Thursday, March 24, 2005

Enceladus and Image Resolution

A few weeks ago, in response to a post I made regarding raw images from this month's Enceladus flyby, Gsnorgathon asked, "whether we'll be seeing better than 25m/px resolution later in the mission"? Good question, I had no idea at the time. Anyways, a few days, at a colloquium given by Zibi Turtle here at the University of Arizona mentioned that we will probably not get better images than 25 m/pixel, despite coming within 100 km of Enceladus in March 2008 (which would yield sub-meter resolution images if ISS took images at C/A). Range-to-target smear (smear caused by the spacecraft motion to and from a target during the exposure) not withstand, there is another problem which I hadn't considered. The E-ring. Enceladus' orbit is smack dab in the middle of the densest part of the E-ring, and just as before and after the SOI burn, Cassini needs to turn close to C/A so that the high-gain antenna protects the spacecraft from E-ring particles. Since Cassini doesn't have a scan-platform and the camera and antenna boresights are perpendicular to each other, the camera can't point at Enceladus and protect itself from E-ring particles at the same time.


Anonymous Gsnorgathon said...

Jason - thanks for following up on that. Gotta say I'm quite bummed. I was really hoping for some MOC-resolution images. I can be so greedy that way. (And I would have thought Enceladus would be the easiest moon to get low-smear images of, since it's so bright the exposure times would presumably be quite short.) (And don't get me started on the lack of a scan platform... grrrr.)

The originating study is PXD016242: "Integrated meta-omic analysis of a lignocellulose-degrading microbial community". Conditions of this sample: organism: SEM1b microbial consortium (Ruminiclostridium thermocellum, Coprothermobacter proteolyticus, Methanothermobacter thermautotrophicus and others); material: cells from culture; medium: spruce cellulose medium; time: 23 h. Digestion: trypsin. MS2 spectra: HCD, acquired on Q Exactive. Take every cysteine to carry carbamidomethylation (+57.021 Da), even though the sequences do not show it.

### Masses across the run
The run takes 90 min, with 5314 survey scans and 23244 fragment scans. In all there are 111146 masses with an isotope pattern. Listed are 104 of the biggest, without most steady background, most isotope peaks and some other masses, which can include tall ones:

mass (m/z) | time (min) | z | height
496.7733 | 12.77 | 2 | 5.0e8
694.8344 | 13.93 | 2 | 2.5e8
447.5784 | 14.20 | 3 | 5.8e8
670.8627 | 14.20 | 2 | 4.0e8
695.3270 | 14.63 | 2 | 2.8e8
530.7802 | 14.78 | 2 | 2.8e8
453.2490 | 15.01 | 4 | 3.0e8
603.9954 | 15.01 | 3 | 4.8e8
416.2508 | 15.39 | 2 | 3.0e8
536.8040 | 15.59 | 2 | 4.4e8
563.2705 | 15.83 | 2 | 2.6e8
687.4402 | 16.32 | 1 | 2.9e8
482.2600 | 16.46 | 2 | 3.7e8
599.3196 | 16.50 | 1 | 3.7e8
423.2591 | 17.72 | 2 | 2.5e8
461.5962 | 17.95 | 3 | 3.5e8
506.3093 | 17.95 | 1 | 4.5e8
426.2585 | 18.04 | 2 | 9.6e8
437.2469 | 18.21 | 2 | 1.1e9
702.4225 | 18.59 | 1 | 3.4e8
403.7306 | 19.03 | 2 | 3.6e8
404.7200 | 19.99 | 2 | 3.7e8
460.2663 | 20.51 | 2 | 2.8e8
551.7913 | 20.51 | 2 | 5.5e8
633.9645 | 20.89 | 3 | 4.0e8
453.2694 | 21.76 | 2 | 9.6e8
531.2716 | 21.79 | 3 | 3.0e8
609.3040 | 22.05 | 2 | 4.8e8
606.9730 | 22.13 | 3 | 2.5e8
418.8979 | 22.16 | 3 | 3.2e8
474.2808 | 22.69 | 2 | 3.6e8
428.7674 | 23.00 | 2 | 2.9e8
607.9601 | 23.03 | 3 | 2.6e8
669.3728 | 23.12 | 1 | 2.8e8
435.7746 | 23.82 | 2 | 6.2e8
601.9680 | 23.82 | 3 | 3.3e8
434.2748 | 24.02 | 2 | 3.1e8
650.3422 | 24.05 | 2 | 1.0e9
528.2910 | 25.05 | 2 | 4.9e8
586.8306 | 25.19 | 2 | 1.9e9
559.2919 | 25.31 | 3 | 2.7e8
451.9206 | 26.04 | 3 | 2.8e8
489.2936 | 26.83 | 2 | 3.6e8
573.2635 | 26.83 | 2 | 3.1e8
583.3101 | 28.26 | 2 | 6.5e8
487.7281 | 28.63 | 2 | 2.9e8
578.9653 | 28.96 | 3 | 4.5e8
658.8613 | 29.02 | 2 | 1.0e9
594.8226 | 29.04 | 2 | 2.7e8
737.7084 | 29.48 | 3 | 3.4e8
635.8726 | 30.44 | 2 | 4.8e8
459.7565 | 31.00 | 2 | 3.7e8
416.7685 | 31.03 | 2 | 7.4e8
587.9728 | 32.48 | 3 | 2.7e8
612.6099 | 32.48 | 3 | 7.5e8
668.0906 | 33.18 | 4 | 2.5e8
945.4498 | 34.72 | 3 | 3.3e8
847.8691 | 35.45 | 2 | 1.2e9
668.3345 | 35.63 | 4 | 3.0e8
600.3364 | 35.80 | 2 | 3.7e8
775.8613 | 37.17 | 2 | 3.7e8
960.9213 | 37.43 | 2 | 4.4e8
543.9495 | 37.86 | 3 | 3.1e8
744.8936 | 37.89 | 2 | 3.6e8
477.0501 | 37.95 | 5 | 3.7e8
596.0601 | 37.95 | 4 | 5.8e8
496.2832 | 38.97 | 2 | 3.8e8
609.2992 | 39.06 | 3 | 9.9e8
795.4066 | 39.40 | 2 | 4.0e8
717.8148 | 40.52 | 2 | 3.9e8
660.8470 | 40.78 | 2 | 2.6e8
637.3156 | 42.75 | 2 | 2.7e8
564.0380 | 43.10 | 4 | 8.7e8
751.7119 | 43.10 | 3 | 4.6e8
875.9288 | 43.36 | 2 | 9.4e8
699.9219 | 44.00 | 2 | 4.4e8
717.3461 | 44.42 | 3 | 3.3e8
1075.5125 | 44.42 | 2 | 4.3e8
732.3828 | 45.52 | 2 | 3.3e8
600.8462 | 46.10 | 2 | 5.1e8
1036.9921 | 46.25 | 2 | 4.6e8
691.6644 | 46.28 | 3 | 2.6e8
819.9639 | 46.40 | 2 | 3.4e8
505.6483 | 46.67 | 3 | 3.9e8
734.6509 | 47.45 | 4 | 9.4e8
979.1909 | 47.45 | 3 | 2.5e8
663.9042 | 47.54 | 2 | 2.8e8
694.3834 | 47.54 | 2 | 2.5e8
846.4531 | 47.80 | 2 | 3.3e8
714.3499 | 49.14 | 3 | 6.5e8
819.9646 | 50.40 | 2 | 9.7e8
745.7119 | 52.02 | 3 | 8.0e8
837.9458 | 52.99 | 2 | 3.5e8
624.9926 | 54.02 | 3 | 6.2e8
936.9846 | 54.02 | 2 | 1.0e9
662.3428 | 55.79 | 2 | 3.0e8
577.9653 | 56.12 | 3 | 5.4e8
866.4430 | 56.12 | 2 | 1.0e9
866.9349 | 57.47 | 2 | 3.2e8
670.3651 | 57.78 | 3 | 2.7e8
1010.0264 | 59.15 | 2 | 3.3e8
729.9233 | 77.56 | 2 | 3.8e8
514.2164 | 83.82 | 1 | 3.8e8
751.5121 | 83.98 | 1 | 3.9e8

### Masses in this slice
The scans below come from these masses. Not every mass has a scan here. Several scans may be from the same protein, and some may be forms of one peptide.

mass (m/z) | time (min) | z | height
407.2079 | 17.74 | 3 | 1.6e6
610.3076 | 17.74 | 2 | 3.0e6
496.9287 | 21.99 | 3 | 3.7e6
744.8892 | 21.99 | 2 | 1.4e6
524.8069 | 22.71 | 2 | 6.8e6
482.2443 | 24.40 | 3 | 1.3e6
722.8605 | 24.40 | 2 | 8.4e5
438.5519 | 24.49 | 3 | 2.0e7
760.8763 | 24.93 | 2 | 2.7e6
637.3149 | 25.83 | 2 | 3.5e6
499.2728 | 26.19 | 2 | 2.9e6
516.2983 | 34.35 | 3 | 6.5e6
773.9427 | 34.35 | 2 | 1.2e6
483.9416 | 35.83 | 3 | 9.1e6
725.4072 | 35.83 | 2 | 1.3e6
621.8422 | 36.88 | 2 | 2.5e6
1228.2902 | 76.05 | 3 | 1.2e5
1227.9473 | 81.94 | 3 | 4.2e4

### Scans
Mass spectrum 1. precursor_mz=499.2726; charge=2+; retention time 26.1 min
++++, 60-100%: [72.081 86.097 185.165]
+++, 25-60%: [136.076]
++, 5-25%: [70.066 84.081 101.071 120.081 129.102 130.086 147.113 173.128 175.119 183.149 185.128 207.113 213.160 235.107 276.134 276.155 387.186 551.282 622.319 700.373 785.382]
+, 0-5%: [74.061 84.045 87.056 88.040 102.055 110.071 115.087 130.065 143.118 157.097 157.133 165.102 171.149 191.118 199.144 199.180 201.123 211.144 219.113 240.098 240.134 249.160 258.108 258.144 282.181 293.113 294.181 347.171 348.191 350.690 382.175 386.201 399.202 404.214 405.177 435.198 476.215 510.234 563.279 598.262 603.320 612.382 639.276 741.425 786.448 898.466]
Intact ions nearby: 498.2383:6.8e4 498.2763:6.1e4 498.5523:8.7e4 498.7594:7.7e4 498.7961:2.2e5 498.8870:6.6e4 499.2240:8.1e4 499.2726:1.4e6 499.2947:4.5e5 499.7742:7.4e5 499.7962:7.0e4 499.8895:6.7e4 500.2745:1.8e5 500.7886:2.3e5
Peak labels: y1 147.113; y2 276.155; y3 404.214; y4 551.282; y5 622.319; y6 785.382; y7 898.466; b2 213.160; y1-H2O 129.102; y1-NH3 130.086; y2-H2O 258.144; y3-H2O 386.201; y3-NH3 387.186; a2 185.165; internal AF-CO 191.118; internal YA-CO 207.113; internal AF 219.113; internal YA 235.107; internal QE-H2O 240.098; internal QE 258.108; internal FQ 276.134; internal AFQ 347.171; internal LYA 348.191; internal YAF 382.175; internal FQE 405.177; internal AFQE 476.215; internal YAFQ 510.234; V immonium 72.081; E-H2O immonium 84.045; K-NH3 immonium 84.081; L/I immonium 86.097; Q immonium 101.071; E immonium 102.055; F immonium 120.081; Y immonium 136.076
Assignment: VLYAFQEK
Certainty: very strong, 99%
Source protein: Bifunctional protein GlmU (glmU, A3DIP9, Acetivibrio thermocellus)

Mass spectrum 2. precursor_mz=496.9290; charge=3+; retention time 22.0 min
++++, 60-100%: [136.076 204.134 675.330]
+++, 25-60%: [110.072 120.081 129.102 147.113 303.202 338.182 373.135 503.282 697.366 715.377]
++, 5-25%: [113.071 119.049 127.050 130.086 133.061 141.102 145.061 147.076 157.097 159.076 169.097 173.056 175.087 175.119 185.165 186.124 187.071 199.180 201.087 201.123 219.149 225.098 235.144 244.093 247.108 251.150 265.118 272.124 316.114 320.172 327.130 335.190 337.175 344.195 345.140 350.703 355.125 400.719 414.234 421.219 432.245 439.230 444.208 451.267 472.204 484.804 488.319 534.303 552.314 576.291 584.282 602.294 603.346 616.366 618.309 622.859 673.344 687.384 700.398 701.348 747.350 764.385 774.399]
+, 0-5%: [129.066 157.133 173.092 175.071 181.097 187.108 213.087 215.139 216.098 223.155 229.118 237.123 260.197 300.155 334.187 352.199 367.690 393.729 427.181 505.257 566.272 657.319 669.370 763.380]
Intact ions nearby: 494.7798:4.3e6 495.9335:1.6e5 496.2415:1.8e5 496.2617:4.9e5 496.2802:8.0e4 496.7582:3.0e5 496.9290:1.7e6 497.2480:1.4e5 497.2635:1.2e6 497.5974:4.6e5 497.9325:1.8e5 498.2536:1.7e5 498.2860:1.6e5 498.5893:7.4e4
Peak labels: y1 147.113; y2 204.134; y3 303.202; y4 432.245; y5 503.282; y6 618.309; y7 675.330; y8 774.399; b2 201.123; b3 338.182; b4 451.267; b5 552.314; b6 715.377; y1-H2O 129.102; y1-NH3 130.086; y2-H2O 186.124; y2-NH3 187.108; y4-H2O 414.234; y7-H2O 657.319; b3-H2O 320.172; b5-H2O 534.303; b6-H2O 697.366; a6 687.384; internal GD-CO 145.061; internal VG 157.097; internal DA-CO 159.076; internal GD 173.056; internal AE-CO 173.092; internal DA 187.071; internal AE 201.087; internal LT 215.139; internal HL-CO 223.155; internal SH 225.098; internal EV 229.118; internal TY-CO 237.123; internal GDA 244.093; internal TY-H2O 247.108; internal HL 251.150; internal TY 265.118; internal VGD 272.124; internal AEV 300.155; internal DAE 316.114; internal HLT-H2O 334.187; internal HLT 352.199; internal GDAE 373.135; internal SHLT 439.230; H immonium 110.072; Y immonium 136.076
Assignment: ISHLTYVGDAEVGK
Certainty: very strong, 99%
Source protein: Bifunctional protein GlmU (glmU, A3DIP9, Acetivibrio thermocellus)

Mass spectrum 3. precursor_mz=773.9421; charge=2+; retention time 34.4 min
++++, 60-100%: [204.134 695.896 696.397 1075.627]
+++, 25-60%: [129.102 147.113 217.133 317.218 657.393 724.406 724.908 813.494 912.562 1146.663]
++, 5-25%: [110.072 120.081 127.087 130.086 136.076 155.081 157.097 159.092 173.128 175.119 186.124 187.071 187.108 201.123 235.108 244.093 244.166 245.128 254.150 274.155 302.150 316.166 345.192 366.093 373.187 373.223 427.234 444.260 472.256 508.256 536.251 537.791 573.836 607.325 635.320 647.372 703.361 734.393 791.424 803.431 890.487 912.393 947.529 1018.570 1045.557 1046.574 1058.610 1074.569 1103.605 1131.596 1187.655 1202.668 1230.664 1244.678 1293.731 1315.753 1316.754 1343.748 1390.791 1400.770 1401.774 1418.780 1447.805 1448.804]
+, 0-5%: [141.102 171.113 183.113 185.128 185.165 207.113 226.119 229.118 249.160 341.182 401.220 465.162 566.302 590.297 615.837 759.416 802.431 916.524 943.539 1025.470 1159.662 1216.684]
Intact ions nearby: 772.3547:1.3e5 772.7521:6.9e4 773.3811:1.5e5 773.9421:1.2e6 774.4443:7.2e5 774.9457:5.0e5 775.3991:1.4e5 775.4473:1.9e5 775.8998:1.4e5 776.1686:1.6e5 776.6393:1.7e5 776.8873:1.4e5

Maybe, if we're really lucky, they might try some wacky stuff on the extended mission that would be too risky to try now.

3/24/2005 08:18:00 PM  
Anonymous Phil Stooke said...

Thinking about the closest approach geometry suggests this to me: at CA, by definition, the trajectory is parallel to the surface. Any line passing close to a sphere is perpendicular to the extended radius and parallel to the surface at the closest point. So the antenna facing forward and the camera facing the satellite is not a problem if they are mounted perpendicular to each other. That's not true during the approach but it always is at CA. However, if smear is an issue you are still out of luck!

3/30/2005 07:59:00 PM  
Anonymous Gsnorgathon said...

I figured smear was the big problem, and that possibly the mission controllers don't want to try to slew the spacecraft to correct for smear in order to keep the antenna pointed as favorably as possible into the e-ring. Still, I gotta say it's frustrating, since I figured exposure times for the most reflective body in the solar system would be short enough to help cut down a lot on smear even before introducing fancy stuff like slewing the spacecraft.

3/31/2005 10:04:00 PM  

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